Netflix has signed a deal with Duplass Brothers Prods. to produce four movies that will be distributed on the streaming-video service after a short theatrical release window, Netflix confirmed.
Under the pact, the movies from indie filmmakers and thesps Jay Duplass and Mark Duplass will have a brief theatrical release of unspecified length, before becoming available exclusively on Netflix.
Netflix’s pact with the fraternal duo comes after the No. 1 subscription VOD service last fall announced its entry into the movie biz. That included a four-movie exclusive deal with Adam Sandler and an agreement with Weinstein Co. and Imax to debut the sequel to “Crouching Tiger, Hidden Dragon” simultaneously in theaters and on Netflix in August 2015.
The Duplass brothers are executive producers of bawdy sex comedy “The Bronze,” which premiered Thursday at the Sundance Film Festival. Jay and Mark Duplass, natives of New Orleans, are also the creators of HBO comedy series “Togetherness,” which premiered on the premium cabler Jan. 11, and have produced and directed several independent films including “Cyrus,” “Jeff Who Lives at Home” and “The Puffy Chair.”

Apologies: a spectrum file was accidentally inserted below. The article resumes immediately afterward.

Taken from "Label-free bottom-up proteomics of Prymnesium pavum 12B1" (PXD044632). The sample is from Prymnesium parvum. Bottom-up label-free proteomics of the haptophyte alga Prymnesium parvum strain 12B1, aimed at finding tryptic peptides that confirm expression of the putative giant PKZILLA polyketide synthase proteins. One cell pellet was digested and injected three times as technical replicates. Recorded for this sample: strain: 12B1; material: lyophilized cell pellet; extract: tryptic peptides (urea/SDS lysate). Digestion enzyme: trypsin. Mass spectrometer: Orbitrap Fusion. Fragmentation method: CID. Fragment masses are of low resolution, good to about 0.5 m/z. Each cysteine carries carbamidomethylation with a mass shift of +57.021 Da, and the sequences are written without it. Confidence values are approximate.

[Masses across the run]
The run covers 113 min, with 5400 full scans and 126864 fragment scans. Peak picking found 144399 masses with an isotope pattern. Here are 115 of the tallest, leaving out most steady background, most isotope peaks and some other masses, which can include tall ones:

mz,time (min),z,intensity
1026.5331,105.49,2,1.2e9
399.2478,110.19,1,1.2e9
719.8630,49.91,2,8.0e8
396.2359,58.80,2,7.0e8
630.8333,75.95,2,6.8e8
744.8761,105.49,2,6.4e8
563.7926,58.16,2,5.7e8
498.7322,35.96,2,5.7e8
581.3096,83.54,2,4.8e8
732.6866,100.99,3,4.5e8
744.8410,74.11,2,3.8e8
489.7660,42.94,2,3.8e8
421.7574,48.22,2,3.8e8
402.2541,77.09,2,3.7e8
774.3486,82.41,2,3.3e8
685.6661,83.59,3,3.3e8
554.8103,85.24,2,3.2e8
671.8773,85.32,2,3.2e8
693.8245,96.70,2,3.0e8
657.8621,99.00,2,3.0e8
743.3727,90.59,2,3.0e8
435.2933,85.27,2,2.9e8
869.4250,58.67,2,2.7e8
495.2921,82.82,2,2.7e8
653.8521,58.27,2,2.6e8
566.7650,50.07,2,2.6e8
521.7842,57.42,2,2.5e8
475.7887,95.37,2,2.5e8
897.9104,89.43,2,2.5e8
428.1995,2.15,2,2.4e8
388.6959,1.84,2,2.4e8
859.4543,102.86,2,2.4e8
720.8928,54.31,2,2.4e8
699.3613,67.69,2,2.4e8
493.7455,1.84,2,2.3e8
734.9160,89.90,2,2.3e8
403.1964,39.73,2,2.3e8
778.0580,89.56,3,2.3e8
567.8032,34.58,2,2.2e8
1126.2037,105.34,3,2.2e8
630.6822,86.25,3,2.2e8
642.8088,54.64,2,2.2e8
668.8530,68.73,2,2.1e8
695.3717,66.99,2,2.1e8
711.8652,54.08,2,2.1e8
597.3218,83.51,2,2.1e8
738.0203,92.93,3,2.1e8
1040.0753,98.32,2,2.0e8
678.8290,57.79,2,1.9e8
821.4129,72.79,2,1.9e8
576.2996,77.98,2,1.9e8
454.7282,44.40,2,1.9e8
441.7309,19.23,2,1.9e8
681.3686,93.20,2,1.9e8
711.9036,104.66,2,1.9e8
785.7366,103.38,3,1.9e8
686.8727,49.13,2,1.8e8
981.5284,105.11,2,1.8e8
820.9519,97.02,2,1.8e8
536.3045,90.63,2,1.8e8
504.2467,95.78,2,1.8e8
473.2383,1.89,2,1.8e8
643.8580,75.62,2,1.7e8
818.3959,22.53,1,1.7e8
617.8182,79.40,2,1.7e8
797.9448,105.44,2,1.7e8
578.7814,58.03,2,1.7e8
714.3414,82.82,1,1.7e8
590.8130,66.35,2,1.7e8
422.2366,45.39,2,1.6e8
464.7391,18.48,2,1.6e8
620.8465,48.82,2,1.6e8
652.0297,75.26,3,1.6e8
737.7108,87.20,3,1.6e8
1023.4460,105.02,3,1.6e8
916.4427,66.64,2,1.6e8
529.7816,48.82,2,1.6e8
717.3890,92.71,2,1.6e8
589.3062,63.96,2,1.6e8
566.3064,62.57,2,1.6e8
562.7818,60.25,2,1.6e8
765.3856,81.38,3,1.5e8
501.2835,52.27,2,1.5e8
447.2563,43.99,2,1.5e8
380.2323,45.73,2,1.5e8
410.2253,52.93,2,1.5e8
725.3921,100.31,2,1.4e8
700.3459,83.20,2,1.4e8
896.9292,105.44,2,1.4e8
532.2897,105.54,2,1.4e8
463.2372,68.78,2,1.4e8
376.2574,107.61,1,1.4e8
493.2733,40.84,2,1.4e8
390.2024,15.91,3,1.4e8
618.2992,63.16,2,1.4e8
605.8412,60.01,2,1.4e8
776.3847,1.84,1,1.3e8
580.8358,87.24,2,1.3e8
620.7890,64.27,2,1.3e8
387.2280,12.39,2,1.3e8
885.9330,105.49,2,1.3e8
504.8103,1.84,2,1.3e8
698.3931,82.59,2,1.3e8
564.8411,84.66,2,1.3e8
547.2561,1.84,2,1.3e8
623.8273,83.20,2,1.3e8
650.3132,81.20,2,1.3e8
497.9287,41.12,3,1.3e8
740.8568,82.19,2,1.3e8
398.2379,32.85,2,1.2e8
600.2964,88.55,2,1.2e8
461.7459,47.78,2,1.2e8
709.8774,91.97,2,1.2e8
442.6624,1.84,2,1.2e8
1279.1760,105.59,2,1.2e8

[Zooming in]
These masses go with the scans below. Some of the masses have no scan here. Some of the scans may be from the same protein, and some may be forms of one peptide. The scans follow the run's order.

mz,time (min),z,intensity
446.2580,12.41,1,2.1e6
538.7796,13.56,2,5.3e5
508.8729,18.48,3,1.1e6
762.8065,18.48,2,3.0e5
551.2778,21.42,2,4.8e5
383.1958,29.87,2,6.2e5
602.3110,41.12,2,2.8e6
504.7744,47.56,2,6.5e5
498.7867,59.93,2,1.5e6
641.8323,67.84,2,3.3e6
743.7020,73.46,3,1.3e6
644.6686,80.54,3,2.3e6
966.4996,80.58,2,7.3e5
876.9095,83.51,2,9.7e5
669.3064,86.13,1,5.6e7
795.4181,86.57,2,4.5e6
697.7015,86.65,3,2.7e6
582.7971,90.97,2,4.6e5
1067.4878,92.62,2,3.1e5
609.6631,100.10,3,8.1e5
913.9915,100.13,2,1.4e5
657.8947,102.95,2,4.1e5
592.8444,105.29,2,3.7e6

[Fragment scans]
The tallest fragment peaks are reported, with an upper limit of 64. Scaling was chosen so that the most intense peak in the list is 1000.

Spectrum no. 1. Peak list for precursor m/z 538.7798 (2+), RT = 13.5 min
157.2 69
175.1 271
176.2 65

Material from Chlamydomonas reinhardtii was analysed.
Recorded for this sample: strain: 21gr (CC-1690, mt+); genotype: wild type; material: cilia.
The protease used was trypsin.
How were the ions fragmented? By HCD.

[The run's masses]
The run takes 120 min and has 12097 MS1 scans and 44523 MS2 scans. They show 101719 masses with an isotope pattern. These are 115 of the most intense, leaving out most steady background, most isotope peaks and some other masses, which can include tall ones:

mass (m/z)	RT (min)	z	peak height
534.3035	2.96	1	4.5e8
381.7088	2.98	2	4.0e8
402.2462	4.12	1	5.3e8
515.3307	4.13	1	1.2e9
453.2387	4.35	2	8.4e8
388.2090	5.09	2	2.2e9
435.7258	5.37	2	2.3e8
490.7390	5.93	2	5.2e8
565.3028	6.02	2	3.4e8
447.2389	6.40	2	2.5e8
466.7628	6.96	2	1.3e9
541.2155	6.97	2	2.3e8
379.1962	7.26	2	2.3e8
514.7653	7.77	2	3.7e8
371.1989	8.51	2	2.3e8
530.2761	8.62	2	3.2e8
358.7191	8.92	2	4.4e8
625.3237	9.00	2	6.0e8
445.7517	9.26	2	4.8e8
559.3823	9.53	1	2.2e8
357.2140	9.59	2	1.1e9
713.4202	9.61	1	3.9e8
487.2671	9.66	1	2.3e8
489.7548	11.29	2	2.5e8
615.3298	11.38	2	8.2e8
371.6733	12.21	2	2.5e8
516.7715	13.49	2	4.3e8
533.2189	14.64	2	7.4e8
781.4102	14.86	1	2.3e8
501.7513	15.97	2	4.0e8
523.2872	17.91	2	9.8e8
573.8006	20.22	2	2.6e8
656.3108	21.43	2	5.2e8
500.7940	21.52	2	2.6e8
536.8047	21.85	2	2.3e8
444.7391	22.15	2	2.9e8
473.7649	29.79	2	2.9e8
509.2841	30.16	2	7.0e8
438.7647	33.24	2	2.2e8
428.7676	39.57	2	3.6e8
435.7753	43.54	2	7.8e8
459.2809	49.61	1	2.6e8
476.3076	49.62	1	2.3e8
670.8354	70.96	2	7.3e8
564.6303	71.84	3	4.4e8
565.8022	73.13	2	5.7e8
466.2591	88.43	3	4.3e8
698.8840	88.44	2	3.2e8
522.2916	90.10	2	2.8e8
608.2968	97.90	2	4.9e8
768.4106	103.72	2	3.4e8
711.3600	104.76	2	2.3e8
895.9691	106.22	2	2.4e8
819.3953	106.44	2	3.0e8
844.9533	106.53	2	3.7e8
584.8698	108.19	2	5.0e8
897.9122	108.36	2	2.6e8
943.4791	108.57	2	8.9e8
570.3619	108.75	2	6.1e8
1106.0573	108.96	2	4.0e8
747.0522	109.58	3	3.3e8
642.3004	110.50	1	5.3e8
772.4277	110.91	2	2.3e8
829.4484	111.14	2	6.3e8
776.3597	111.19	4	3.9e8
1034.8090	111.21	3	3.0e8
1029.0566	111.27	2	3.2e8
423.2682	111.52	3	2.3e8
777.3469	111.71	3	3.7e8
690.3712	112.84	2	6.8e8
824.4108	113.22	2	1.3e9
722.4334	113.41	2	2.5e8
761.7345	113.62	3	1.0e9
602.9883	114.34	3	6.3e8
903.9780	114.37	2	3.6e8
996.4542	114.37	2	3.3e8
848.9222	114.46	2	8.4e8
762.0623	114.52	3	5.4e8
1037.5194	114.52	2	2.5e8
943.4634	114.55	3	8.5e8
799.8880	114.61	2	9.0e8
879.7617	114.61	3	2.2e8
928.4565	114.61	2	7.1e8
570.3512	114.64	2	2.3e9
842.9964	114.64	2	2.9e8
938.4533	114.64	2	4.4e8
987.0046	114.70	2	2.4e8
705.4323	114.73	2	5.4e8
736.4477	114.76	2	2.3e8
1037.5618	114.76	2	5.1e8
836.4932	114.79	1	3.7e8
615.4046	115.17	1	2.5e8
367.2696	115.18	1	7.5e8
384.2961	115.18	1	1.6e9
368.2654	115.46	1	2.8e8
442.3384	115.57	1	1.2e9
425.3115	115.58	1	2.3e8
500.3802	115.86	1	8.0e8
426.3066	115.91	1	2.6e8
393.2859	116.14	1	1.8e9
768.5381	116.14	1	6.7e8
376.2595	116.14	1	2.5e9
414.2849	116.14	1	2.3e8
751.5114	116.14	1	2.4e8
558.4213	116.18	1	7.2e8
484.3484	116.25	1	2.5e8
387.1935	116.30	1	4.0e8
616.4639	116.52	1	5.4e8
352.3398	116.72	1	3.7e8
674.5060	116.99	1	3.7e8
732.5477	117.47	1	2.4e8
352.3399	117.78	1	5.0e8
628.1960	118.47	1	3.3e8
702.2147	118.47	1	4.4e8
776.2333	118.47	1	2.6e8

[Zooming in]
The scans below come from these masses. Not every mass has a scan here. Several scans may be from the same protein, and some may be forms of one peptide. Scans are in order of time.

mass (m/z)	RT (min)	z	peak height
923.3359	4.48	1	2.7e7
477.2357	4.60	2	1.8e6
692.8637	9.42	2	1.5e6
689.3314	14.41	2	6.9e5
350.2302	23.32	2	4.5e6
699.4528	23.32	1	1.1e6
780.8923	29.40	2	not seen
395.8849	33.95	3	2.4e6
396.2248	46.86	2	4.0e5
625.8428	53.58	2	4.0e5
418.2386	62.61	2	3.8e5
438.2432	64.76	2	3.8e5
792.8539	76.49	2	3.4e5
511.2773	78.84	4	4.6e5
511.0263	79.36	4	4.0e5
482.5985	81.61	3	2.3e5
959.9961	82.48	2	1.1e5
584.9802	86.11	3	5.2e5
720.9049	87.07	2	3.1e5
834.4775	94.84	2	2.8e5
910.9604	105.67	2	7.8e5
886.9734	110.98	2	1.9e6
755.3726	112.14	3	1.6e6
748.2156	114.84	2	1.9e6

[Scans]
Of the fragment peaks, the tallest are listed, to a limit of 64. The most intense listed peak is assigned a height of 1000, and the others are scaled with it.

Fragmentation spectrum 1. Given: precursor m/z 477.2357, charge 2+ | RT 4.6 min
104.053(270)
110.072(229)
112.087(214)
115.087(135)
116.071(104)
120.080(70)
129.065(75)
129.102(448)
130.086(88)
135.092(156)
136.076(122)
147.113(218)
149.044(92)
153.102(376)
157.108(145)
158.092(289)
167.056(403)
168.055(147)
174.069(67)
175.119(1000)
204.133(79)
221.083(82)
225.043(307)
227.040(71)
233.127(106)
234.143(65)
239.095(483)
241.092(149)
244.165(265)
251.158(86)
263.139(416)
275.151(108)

In an interview with Variety at Sundance last year, Mark Duplass said that “the most important part of making a movie is making sure that film streams on Netflix.”
“My first movie made a grand total of $220,000 in theaters but about 5 million people have seen it on Netflix because they can click on it and they can try it out,” he said. “And so I really recommend to get your get goddamn movie on Netflix. It made my career.”
In addition to their directing and producing activities, Mark Duplass is a series regular in FX’s “The League,” while Jay appears in Amazon’s “Transparent.”
Netflix’s foray into film has drawn ire from big U.S. cinema chains, which have avowed to not exhibit “Crouching Tiger, Hidden Dragon: The Green Legend,” slated for Aug. 28, 2015, release.
Meanwhile, Amazon Studios has subsequently thrown its hat into the movie ring, hiring indie mainstay Ted Hope to produce or acquire about a dozen films per year with budgets pegged at between $5 million and $25 million. Amazon says its movies will have a theatrical window of 4-8 weeks.
News of Netflix’s deal with the Duplass brothers was first reported by Deadline.com.